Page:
Now that President Obama has spoken out about marriage inequality for same-sex couples, when will he do the same about a greater injustice, poverty in America? It's a question authors and activists Tavis Smiley and Dr. Cornel West are posing as they conclude a cross-country book tour focused on poverty in the United States.
It was less than a year ago when Smiley and West teamed up for an 18-city, 11-state Poverty Tour, but decided even this was not enough to make poverty matter to the masses. Moved by the stories and families Smiley and West encountered all over America, they've written a new book The Rich & the Rest of Us: A Poverty Manifesto. Smiley and West are also calling on the president to transform "biased apathy to engaged advocacy" by holding a White House Conference on the Eradication of Poverty.
It is no coincidence the Pew Charitable Trust released findings from its Economic Mobility Project this week. Much of the study reinforces the ideas Smiley and West present in The Rich & the Rest of Us . The report examined Americans' ability to move up or down the economic ladder. Pew identified education, access to capital, savings and neighborhood poverty during childhood as key drivers of economic mobility. These factors determine whether one can rise out of poverty, or remain in its cycle for generations.
Poverty is unquestionably linked to jobs and the economy. Yet, in the current race to determine our next president, neither party nor their candidates have been willing to make poverty a priority in America. According to Smiley and West, the real problem lies in politicians' insistence on "demonizing" the poor. Smiley cites statements made by Republicans campaigning for the GOP nomination as examples of how misunderstood and maligned the poor have become in America.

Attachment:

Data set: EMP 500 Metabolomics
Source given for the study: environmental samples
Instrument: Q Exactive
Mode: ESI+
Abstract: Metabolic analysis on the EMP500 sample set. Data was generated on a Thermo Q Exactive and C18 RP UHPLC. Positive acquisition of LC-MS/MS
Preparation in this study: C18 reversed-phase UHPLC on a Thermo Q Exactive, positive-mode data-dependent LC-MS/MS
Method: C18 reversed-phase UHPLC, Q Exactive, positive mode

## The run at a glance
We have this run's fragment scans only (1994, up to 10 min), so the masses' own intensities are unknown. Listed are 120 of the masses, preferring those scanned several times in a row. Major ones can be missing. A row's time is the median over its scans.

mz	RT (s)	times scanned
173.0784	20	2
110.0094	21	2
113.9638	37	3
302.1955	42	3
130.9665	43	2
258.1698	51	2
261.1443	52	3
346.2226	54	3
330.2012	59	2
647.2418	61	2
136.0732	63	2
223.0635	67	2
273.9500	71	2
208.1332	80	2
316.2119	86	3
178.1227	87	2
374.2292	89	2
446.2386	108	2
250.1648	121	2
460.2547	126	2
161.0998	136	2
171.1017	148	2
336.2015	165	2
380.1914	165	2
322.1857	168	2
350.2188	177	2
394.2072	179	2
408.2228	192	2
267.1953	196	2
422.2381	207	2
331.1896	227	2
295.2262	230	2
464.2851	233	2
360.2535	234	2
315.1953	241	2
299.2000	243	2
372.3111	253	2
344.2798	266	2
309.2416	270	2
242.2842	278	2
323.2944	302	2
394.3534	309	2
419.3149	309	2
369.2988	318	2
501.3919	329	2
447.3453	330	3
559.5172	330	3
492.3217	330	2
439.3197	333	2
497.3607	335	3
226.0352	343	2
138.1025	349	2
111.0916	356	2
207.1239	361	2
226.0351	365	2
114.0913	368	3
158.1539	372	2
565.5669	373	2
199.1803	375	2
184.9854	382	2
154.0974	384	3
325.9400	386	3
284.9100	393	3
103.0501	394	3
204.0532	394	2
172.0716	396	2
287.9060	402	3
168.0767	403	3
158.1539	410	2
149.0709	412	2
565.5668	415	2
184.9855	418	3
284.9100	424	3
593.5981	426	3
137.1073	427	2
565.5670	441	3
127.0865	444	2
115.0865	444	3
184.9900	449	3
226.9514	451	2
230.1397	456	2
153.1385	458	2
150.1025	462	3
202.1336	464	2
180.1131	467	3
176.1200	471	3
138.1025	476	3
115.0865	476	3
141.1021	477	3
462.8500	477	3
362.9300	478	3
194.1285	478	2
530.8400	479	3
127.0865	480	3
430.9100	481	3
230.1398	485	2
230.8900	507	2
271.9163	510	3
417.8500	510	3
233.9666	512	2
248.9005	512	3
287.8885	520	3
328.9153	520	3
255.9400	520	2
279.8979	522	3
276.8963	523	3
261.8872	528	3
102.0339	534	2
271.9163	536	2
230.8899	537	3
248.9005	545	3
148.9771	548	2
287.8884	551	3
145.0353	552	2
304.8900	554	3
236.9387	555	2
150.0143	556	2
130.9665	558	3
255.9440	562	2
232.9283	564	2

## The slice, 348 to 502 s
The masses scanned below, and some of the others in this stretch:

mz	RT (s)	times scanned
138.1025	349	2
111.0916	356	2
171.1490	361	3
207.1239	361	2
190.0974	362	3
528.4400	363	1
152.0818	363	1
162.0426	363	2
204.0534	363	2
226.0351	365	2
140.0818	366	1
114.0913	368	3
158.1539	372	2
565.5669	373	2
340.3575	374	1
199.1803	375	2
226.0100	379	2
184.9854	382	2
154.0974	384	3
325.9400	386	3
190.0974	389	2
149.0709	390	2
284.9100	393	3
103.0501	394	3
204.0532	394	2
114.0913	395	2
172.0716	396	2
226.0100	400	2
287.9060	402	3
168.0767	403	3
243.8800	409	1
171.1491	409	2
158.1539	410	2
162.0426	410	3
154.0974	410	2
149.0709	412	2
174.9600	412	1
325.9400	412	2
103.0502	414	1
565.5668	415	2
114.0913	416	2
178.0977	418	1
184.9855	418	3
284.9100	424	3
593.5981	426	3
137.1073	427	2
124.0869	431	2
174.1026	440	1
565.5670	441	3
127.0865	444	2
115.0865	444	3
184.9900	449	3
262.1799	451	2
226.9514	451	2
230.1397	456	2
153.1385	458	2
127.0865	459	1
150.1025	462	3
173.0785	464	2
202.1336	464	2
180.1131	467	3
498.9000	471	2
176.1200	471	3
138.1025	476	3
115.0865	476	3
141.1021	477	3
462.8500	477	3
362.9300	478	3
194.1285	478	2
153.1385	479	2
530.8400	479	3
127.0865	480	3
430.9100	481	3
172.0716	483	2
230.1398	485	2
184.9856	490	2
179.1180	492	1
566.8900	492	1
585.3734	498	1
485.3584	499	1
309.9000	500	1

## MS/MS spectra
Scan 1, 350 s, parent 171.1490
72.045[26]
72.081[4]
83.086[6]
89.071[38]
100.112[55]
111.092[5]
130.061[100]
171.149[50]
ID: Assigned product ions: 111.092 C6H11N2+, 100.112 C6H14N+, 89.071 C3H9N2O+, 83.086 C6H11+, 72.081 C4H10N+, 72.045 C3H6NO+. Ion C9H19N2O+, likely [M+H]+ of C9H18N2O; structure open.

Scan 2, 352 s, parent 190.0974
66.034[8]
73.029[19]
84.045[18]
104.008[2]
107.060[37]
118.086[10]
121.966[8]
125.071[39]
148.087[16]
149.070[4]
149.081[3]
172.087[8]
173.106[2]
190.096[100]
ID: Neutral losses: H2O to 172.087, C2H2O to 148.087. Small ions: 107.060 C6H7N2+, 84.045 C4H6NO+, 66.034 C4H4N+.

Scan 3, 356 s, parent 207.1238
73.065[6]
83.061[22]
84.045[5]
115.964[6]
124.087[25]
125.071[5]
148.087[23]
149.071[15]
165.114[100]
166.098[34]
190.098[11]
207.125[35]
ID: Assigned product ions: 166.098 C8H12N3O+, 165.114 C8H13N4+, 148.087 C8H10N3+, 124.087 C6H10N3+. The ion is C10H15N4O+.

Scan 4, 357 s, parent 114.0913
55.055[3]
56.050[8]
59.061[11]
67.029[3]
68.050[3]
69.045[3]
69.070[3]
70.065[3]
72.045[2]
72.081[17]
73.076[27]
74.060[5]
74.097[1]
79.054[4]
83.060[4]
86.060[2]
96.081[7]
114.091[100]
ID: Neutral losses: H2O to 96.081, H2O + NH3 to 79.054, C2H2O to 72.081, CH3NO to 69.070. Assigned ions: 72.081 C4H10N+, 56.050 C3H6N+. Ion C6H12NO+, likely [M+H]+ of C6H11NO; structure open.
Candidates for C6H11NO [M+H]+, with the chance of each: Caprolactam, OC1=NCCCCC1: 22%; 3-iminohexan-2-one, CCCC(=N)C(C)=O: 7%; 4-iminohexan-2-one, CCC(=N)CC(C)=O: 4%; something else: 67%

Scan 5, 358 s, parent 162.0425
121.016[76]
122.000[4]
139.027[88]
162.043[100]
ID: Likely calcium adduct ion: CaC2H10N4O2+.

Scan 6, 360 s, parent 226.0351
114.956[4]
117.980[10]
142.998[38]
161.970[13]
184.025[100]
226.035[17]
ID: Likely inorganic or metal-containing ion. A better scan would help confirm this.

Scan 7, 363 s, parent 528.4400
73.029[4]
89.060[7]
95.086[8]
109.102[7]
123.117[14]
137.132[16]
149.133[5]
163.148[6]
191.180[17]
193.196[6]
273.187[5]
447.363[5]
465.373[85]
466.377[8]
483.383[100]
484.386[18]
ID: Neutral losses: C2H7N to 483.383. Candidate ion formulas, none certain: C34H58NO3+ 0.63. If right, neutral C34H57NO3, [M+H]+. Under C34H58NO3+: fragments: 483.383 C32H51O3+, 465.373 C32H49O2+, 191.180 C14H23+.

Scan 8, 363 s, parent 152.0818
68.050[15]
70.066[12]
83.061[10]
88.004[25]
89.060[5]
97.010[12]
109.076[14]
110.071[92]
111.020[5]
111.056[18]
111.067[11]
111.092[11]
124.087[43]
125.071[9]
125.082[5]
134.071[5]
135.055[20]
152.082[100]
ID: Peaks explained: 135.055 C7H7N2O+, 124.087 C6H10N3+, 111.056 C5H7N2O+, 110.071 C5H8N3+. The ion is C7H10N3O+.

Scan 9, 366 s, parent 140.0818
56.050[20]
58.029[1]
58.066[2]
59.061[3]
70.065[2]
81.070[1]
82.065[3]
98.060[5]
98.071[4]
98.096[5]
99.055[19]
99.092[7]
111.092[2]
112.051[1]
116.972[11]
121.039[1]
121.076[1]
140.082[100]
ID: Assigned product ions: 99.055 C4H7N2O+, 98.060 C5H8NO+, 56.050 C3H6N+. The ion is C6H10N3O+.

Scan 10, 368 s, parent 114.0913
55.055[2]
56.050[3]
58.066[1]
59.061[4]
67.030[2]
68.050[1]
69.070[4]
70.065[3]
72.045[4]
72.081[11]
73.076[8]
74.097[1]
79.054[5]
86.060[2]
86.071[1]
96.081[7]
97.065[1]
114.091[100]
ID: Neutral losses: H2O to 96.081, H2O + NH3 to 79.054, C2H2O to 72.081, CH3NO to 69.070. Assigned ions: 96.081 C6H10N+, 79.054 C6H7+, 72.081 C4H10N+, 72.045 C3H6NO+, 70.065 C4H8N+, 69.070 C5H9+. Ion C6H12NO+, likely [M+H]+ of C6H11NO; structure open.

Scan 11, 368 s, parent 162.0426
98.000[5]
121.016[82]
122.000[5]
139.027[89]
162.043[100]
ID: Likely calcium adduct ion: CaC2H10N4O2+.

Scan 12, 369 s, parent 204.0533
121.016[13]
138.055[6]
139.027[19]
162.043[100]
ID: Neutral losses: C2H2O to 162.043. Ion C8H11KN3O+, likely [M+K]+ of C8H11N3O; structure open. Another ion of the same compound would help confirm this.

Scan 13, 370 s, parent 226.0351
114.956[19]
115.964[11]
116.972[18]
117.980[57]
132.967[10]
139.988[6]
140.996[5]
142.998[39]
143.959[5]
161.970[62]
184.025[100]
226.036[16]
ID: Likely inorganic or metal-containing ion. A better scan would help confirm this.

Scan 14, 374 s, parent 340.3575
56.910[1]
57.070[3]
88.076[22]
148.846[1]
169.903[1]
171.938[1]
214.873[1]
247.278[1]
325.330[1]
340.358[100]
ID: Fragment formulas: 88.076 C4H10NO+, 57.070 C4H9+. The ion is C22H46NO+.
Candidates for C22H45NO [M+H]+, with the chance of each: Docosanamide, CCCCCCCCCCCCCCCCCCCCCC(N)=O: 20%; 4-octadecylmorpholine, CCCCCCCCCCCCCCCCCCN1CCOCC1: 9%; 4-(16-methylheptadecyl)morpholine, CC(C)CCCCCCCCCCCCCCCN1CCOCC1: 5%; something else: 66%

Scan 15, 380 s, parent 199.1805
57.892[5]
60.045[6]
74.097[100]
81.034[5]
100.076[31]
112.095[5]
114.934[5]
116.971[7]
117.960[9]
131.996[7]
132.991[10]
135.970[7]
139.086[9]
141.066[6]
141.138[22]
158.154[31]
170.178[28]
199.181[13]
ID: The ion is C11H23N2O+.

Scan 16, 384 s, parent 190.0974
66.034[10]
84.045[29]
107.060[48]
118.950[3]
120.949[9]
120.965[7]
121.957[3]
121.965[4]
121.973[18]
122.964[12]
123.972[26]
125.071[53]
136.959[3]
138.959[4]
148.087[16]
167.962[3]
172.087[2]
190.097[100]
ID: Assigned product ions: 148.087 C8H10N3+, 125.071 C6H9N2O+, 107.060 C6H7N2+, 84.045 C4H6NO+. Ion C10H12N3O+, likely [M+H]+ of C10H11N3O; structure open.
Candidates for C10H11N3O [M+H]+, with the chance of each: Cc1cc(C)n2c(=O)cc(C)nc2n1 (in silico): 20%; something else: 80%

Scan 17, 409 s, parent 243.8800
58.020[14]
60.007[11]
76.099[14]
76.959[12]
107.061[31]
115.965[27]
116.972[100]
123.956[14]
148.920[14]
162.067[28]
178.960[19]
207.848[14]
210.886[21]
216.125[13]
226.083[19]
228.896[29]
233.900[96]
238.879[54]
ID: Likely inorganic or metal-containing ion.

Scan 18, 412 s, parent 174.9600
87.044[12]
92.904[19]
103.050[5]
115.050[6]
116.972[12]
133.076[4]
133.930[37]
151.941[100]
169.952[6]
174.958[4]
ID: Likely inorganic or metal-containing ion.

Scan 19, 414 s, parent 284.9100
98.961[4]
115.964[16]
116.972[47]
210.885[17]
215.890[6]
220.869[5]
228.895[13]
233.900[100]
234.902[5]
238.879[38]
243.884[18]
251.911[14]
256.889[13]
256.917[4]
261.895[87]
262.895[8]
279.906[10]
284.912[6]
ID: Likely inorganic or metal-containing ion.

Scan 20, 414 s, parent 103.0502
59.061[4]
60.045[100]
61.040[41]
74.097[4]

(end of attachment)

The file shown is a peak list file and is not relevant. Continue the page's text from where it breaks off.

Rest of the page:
During a chat with the press Thursday, Smiley insisted he is not an authority on poverty, nor does he purport to be. He shared that he too has family members who are poor and has spent a great deal more time in his life without money than with it. Smiley believes America has the power to completely eradicate poverty amongst its citizens in a little as ten years. He questions how America could allow the dreams of its people to transform into a nightmare.
"How can someone who is working be poor?" Smiley asked incredulously. "Not only that we victimize the poor with our language. Poverty affects veterans, the elderly and many of these are made to feel as if their poverty is a character flaw instead of a circumstance."
This is especially true when it comes to women and children. The model of the poor welfare queen is a popular image invoked against anti-poverty policies. When women are poor, staying home with their children becomes less noble; society says these women should be out working. Dr. West recommends workplace day care or head start programs that do not force mothers to choose between caring for their child or making a living: "Poor children are far more likely to become poor adults, reversing this trend means making women and children a top priority."
Eager to have the president and the White House rally around this timely, tragic issue affecting over 150 million Americans, Mr. Smiley and Dr. West reiterate the need for a White House Conference on the Eradication Poverty. By gathering the vast resources of the White House, a workable plan to end poverty can start to come together. However, Dr. West notes with certainty, a people centered movement is much more likely as, "politicians who depend on the rich to get elected are unlikely to lead this revolution."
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